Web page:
Amid growing concerns over higher education standards in Bangladesh, a significant number of students are opting for off-campus distance education programmes provided by UK universities rather than the on-campus courses of Bangladesh’s universities.
The UK’s first research Centre for Global Higher Education is being established by the UCL Institute of Education, in partnership with Lancaster University and the University of Sheffield. It will open its doors in October.
INNOVATION AND ENTREPRENEURSHIP
The rise of social entrepreneurship was fostering an increasingly engaging approach among students entering competitions that solved real-life issues rather than merely entertaining competitions on theoretical cases, research from the Denmark-based Aarhus University has revealed.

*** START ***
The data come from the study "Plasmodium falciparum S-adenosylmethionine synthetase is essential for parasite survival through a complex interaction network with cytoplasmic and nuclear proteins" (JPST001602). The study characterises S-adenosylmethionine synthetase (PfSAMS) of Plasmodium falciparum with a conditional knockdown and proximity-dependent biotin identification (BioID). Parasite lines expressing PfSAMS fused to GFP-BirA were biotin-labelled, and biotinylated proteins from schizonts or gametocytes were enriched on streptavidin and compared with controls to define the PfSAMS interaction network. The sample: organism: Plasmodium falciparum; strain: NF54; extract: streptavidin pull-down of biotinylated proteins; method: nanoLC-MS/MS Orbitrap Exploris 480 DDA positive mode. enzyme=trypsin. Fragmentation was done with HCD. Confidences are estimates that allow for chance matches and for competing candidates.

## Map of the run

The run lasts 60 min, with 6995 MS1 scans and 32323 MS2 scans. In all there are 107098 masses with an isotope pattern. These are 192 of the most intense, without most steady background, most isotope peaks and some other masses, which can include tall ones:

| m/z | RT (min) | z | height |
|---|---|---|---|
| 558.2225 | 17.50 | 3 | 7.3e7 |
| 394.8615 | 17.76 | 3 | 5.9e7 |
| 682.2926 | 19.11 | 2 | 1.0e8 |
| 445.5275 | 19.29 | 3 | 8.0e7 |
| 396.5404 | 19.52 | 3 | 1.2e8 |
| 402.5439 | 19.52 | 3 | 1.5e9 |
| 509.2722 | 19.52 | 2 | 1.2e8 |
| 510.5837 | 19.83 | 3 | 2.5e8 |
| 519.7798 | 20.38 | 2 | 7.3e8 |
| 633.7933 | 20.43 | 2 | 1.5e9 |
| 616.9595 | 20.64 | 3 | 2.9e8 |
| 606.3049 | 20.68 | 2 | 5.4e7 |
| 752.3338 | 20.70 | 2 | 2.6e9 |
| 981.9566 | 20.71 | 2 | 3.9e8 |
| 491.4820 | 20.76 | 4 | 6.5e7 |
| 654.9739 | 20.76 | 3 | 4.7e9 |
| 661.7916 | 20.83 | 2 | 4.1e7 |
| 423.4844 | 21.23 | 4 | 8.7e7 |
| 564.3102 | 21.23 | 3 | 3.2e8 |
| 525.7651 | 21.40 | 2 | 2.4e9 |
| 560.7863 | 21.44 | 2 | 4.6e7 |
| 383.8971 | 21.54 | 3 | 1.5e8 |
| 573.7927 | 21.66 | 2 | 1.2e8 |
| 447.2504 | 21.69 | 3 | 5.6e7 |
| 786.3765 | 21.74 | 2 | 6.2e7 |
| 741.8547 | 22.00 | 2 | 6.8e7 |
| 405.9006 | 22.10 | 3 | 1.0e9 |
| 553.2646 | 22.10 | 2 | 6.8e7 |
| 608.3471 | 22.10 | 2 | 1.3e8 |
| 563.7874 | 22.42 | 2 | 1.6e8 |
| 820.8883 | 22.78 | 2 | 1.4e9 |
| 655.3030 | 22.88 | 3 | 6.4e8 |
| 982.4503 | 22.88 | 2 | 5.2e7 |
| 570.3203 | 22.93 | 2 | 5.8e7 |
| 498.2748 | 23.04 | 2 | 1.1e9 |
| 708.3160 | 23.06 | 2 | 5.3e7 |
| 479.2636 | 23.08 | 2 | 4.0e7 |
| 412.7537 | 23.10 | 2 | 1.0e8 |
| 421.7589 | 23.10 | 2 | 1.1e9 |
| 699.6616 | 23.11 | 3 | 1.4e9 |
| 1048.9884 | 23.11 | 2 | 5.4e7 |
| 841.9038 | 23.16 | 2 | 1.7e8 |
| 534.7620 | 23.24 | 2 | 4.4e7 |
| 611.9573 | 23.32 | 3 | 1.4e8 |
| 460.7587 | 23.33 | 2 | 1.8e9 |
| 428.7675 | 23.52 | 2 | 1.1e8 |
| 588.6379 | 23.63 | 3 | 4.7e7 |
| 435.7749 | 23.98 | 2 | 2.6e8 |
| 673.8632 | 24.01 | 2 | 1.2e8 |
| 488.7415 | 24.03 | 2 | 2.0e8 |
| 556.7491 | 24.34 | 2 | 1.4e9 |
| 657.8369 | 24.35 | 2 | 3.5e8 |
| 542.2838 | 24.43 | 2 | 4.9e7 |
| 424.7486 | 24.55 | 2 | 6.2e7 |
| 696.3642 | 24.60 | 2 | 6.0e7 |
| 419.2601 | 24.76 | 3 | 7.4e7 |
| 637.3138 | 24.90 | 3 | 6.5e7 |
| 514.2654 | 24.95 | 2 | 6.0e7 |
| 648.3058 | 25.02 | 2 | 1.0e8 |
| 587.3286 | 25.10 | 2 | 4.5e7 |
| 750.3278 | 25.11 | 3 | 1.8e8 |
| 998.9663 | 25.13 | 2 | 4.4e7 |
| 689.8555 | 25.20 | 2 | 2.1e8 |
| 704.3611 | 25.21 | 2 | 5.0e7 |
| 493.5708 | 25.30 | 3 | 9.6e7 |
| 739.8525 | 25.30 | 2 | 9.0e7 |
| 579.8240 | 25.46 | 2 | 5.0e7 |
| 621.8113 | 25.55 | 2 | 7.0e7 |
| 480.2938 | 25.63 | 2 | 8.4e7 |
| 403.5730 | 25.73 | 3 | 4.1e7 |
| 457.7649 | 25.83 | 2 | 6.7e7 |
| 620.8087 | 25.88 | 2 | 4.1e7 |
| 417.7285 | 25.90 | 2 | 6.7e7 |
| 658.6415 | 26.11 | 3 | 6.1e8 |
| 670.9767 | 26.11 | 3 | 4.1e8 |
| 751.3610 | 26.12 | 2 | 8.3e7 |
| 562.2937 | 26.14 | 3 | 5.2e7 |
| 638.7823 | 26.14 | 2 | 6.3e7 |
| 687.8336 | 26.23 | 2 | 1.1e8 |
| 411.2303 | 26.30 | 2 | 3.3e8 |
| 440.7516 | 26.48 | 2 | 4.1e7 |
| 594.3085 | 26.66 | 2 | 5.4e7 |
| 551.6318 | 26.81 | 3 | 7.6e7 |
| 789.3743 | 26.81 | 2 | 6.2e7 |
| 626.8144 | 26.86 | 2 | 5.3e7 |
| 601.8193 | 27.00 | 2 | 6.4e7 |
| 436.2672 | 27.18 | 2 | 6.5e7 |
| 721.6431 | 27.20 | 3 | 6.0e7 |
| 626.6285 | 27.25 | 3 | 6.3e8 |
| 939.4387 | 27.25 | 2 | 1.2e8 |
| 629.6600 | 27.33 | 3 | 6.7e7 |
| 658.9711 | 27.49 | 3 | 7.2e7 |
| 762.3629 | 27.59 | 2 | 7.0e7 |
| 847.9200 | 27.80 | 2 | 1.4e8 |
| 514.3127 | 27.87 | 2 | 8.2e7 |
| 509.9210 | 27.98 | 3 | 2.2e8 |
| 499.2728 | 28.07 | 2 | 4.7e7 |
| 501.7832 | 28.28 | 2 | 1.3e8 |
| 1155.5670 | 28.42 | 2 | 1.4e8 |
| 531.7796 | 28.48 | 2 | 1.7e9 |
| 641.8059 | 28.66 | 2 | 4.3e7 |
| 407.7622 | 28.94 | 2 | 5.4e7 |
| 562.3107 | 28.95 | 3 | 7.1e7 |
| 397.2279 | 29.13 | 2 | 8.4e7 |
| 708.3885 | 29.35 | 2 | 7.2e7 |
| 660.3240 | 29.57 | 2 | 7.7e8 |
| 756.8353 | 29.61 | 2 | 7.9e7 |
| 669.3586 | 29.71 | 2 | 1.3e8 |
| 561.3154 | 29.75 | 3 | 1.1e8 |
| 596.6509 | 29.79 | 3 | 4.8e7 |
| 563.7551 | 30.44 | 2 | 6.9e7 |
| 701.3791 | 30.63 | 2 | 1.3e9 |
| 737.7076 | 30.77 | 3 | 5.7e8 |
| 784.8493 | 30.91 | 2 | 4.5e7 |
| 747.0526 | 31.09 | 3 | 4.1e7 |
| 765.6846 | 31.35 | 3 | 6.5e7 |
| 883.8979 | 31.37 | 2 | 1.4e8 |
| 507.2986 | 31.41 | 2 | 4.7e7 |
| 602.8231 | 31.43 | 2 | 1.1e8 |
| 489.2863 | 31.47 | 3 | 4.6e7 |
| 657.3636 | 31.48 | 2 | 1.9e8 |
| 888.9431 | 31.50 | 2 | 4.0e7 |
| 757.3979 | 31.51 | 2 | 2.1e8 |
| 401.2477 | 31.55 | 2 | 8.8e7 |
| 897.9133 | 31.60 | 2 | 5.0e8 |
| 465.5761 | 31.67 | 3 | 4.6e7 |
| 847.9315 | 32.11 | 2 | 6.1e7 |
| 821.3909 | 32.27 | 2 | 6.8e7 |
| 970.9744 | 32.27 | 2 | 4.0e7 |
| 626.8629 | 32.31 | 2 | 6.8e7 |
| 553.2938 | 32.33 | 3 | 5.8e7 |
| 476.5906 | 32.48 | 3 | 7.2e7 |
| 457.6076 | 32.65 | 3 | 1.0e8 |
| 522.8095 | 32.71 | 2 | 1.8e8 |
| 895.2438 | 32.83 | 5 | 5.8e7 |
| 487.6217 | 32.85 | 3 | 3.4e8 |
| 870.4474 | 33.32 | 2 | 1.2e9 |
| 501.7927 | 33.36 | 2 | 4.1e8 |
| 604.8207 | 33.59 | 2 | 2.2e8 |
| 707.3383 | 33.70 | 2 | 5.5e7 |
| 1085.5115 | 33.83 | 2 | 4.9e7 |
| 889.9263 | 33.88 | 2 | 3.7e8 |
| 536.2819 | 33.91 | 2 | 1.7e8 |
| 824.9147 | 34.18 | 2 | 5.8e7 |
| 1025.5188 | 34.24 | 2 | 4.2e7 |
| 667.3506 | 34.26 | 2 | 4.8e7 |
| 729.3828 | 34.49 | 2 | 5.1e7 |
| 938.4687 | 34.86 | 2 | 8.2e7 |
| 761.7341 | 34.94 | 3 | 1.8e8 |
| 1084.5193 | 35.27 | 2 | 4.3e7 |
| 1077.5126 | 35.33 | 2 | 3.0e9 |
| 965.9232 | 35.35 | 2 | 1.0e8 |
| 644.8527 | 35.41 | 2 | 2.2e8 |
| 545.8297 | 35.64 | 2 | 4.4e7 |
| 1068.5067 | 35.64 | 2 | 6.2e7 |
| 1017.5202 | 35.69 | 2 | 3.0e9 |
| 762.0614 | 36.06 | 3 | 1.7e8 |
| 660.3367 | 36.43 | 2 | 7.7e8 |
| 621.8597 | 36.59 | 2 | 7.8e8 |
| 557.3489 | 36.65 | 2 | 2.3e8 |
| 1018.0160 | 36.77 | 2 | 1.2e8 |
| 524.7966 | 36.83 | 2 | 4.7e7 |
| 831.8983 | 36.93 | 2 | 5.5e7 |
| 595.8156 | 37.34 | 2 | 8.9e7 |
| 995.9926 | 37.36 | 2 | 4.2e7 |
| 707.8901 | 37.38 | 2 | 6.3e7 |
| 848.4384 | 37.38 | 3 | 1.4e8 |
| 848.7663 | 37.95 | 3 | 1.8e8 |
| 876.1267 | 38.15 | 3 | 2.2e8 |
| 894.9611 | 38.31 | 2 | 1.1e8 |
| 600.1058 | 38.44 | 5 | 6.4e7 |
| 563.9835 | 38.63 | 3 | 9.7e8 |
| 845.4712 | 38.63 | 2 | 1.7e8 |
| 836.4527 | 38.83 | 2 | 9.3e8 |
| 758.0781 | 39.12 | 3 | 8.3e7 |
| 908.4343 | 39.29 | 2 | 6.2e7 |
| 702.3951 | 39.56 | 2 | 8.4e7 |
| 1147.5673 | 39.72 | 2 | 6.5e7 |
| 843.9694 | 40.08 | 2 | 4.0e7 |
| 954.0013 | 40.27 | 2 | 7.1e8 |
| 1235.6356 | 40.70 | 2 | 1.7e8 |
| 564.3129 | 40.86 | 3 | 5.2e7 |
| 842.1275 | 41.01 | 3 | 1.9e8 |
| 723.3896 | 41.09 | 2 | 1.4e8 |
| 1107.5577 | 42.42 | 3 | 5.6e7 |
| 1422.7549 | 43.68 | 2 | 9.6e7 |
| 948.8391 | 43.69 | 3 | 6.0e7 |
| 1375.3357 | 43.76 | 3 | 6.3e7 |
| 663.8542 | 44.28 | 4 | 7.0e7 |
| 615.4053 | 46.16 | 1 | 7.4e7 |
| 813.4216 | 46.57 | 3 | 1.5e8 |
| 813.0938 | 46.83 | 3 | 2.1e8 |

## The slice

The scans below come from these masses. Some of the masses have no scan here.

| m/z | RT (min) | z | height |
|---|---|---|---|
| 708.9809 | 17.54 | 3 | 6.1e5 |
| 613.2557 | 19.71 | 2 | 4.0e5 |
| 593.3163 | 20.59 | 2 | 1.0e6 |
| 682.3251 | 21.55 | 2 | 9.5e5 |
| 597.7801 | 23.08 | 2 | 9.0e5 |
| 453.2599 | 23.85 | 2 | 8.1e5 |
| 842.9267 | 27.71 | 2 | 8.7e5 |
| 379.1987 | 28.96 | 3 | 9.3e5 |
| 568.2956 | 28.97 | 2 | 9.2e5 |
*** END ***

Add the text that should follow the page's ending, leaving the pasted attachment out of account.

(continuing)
SOUTH AFRICANicola Jenvey
South Africa has the lowest level of entrepreneurship education in Africa, driven by the conviction that entrepreneurship was not a ‘decent profession’. At the International Conference on Innovation and Entrepreneurship held in Durban, there were calls for South Africa to introduce entrepreneurship in schools and universities.
SOUTH AFRICAMunyaradzi Makoni
The statue of Cecil John Rhodes has a commanding presence. Sitting at the focal point of the University of Cape Town campus, Rhodes – heroic 19th century politician and businessman, or cold-blooded capitalist imperialist, depending on your point of view – gazes out over the rugby fields, eyes set on the African interior. The statue has torched a storm of controversy in recent weeks, with students insisting that it must go.
A team of international researchers has shed new light on the origins of some of the most widely spoken languages in the world. The results raise questions about existing views of their relationships.